Breaking the mould
Outside their homes they are able to change things. But within the four walls they face stiff opposition. Women are stepping out of homes, fighting AIDS, illiteracy and chasing dreams, reports Seema Kumar.delhi Updated: Sep 29, 2008 00:13 IST
Outside their homes they are able to change things. But within the four walls they face stiff opposition. It is the men in their lives — fathers, brothers and even sons — who create problems, often getting violent.
Showcased at a photo exhibition in the Capital, each frame had a story to tell, each face an essay in courage, determined to change the rules of a male dominated society:
In the nondescript town along the Indo-Nepal border in Uttar Pradesh, women are selling condoms to women: “Save yourself from unwanted pregnancies” and the “shaharwali beemari” In other words HIV/AIDS. The women have formed self-help groups and are targeting below the poverty line rural women to buy female condoms. And there are regular training sessions on how to use them. Initial discomfort apart, women are willing customers despite its high price as compared to the latex male version.
Arun Bala, 48, may have studied only up to Class VIII and married when she was 14. No one went to school in her village in Chattisgarh till this mother of six went house to house, motivating people with her slogan, Hum padhenge aur aage badhenge. That apart she was instrumental in enforcing prohibition in her village.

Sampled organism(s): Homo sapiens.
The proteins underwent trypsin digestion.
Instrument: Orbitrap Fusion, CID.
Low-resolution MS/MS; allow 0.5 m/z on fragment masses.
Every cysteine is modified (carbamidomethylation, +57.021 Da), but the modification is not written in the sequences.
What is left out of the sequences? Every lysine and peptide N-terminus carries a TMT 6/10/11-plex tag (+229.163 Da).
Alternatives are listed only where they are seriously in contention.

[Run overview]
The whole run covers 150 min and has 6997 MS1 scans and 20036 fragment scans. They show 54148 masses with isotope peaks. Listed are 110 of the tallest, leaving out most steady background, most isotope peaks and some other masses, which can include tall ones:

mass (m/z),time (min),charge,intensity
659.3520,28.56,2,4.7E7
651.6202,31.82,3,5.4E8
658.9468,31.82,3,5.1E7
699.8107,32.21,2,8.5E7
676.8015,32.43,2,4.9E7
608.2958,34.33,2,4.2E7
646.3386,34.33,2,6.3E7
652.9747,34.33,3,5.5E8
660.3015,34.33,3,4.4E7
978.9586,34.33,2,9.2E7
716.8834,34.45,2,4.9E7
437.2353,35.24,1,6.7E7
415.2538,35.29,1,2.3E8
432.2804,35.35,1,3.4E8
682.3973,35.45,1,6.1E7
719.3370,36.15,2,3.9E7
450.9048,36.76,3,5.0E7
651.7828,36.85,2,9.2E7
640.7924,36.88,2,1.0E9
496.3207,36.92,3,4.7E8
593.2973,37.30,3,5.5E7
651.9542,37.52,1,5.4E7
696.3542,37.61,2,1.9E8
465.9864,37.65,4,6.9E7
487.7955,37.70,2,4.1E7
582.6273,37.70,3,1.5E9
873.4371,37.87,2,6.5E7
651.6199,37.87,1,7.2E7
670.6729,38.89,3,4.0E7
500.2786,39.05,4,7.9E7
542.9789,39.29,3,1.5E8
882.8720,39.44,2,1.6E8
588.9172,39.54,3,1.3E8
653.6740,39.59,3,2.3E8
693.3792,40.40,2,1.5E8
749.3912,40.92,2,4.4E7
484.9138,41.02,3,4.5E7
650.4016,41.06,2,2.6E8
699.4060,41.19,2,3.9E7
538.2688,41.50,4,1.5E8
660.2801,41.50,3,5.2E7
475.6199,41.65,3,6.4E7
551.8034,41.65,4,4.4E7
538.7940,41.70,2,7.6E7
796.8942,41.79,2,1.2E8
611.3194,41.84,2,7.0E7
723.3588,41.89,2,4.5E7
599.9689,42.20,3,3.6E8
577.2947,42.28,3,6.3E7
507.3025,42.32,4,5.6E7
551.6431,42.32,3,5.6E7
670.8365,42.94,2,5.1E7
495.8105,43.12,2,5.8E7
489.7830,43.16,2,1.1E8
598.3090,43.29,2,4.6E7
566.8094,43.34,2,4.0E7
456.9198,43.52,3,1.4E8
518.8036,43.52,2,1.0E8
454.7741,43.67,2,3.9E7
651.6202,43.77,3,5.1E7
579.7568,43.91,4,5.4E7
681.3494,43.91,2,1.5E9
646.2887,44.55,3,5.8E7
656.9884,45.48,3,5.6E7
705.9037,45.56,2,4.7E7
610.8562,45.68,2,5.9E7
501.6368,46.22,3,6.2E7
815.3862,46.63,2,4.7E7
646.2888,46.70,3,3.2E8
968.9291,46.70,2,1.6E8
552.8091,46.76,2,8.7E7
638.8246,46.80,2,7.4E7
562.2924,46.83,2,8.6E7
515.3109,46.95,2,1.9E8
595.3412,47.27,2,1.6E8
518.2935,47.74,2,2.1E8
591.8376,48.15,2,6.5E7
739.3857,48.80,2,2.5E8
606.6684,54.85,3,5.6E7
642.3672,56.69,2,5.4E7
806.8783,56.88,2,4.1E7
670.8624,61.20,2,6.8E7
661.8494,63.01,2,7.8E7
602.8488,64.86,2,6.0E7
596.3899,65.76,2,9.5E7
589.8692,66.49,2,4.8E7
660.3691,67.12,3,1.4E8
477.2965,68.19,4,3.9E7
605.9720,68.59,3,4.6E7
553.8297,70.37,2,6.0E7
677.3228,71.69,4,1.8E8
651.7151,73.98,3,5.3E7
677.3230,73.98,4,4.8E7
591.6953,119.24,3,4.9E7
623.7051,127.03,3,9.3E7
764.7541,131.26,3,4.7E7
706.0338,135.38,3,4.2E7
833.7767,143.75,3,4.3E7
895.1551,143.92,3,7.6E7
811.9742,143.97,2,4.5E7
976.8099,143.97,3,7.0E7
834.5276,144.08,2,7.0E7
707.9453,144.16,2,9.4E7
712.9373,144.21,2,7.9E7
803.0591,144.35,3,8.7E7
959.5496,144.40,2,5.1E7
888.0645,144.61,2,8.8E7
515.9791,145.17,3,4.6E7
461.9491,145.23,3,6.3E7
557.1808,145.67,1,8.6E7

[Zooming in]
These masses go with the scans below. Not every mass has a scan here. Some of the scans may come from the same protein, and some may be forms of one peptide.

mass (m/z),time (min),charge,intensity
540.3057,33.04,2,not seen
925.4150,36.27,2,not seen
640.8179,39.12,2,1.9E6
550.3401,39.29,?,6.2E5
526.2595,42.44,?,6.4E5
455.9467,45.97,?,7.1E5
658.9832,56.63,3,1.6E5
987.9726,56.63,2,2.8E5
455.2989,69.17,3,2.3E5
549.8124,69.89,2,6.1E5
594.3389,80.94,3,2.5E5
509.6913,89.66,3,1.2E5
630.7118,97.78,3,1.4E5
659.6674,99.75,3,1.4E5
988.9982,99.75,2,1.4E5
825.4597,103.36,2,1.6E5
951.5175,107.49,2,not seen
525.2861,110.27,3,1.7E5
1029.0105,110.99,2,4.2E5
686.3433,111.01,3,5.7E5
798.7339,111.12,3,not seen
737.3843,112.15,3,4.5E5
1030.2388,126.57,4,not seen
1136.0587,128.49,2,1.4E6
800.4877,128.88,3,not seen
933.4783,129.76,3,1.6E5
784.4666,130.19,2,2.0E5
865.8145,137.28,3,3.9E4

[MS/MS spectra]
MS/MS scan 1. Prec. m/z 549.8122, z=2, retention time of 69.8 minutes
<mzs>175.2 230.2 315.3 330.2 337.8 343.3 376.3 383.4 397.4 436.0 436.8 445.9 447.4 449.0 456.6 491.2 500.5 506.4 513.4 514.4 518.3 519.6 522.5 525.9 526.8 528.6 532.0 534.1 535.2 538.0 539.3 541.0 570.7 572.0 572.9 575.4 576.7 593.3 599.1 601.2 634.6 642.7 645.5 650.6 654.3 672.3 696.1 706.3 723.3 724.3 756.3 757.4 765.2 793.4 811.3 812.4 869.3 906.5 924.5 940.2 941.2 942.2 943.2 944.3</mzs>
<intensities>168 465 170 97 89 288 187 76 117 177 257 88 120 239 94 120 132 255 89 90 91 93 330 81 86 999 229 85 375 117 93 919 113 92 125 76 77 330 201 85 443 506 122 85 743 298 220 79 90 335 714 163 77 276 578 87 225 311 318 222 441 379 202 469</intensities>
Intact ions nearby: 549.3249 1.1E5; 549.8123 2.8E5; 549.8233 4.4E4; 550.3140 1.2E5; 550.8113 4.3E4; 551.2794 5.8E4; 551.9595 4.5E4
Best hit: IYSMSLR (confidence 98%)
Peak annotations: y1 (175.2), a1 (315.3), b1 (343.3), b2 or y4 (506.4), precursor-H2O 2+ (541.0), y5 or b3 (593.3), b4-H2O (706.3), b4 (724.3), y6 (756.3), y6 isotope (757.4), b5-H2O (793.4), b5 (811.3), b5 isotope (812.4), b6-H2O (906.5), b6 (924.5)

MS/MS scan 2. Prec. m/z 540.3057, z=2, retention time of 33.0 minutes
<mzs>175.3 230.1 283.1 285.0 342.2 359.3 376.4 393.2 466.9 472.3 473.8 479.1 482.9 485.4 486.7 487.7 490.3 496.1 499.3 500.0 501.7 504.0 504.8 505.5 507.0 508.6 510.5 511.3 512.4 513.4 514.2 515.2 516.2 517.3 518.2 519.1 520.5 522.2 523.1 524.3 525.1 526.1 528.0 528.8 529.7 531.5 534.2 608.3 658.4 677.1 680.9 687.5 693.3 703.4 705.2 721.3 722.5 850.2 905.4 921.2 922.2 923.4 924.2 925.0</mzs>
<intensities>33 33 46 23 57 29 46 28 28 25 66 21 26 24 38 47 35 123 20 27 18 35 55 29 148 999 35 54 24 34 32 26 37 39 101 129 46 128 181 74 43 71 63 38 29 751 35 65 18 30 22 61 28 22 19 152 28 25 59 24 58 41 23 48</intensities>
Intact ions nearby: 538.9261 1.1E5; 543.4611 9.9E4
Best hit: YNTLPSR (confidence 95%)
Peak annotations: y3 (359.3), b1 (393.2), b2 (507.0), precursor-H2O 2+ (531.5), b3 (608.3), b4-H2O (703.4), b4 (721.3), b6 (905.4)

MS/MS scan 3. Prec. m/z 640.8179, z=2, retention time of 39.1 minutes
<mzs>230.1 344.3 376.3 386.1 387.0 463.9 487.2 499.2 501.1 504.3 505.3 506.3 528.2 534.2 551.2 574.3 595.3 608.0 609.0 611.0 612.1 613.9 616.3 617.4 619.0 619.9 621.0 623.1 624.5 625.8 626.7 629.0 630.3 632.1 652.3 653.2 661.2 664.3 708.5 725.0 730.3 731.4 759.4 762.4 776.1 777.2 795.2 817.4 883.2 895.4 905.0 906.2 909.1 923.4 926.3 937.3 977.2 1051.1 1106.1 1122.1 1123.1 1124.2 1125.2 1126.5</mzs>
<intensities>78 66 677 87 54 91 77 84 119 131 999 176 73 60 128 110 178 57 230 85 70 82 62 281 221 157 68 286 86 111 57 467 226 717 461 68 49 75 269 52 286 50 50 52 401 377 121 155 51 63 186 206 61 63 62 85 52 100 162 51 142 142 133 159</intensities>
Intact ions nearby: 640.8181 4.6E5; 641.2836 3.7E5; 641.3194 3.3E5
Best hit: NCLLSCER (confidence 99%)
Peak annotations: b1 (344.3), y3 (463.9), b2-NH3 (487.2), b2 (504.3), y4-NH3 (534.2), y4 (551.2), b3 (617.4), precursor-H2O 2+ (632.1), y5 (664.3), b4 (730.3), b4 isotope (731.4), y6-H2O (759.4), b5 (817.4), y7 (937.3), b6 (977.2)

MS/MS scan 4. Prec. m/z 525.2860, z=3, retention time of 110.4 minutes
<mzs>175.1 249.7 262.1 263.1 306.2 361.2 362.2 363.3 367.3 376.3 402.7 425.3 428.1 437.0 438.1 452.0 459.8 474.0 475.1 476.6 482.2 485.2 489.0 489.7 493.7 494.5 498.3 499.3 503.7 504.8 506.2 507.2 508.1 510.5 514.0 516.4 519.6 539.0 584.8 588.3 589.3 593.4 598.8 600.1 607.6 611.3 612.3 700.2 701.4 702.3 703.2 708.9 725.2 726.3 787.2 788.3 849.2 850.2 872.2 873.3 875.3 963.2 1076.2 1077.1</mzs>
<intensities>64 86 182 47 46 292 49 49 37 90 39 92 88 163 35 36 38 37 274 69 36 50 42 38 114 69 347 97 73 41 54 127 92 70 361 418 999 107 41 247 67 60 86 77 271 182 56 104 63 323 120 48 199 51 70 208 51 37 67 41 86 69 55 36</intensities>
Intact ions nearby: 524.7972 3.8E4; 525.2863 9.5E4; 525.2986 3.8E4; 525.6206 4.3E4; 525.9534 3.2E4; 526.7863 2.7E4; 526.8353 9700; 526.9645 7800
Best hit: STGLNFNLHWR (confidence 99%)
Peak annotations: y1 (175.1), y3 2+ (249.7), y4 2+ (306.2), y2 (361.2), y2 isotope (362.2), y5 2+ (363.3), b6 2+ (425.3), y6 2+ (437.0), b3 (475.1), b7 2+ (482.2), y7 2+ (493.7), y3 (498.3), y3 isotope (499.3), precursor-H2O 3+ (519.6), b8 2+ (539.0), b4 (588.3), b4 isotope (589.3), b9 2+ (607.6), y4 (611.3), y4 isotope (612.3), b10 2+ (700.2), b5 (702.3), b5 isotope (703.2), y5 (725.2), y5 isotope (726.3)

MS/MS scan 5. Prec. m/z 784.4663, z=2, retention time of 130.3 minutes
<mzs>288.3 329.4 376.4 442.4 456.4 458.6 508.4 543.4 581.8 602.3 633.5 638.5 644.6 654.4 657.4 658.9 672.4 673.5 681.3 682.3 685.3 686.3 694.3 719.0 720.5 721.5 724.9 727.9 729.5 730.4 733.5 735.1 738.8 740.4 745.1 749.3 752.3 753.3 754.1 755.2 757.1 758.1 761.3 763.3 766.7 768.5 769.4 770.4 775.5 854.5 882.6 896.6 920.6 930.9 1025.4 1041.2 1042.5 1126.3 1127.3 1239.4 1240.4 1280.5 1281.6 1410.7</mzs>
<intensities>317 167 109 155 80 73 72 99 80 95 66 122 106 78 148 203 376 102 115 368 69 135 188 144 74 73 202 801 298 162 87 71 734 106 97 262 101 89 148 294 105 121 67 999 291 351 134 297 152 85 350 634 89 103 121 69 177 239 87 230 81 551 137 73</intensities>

In Jammu, empowered Muslim women from the nomadic and patriarchal Dhodi Gujjar community head for the wholesale milk outlet in town every morning. While the men stay home tending livestock, the women strike profitable deals in dairy trade: selling milk worth 30 million rupees per day.
Determined not to let their children do what they have had to do, they now send their daughters to school. A “revolution of sorts” because 89 per cent of Gujjar women here, between the ages of 10 and 65, are illiterate.
Move over to Bihar’s Begusarai and find 12-year-old Payal Pandit who walks several kilometers daily to swim in clean water. As a child the village pond, where she trained, was bearable. As she grew so did the filth and stench which made it impossible to step into the water. Born to a rural family, Payal braved all odds and reached the state level championships. Like Baby Kumari, whose father is a fisherman. This class VI student qualified for aquatic championships in the state.
What do Payal and Baby Kumari have in common: A dream to reach the nationals.
The roadblock: Poverty and insurgency.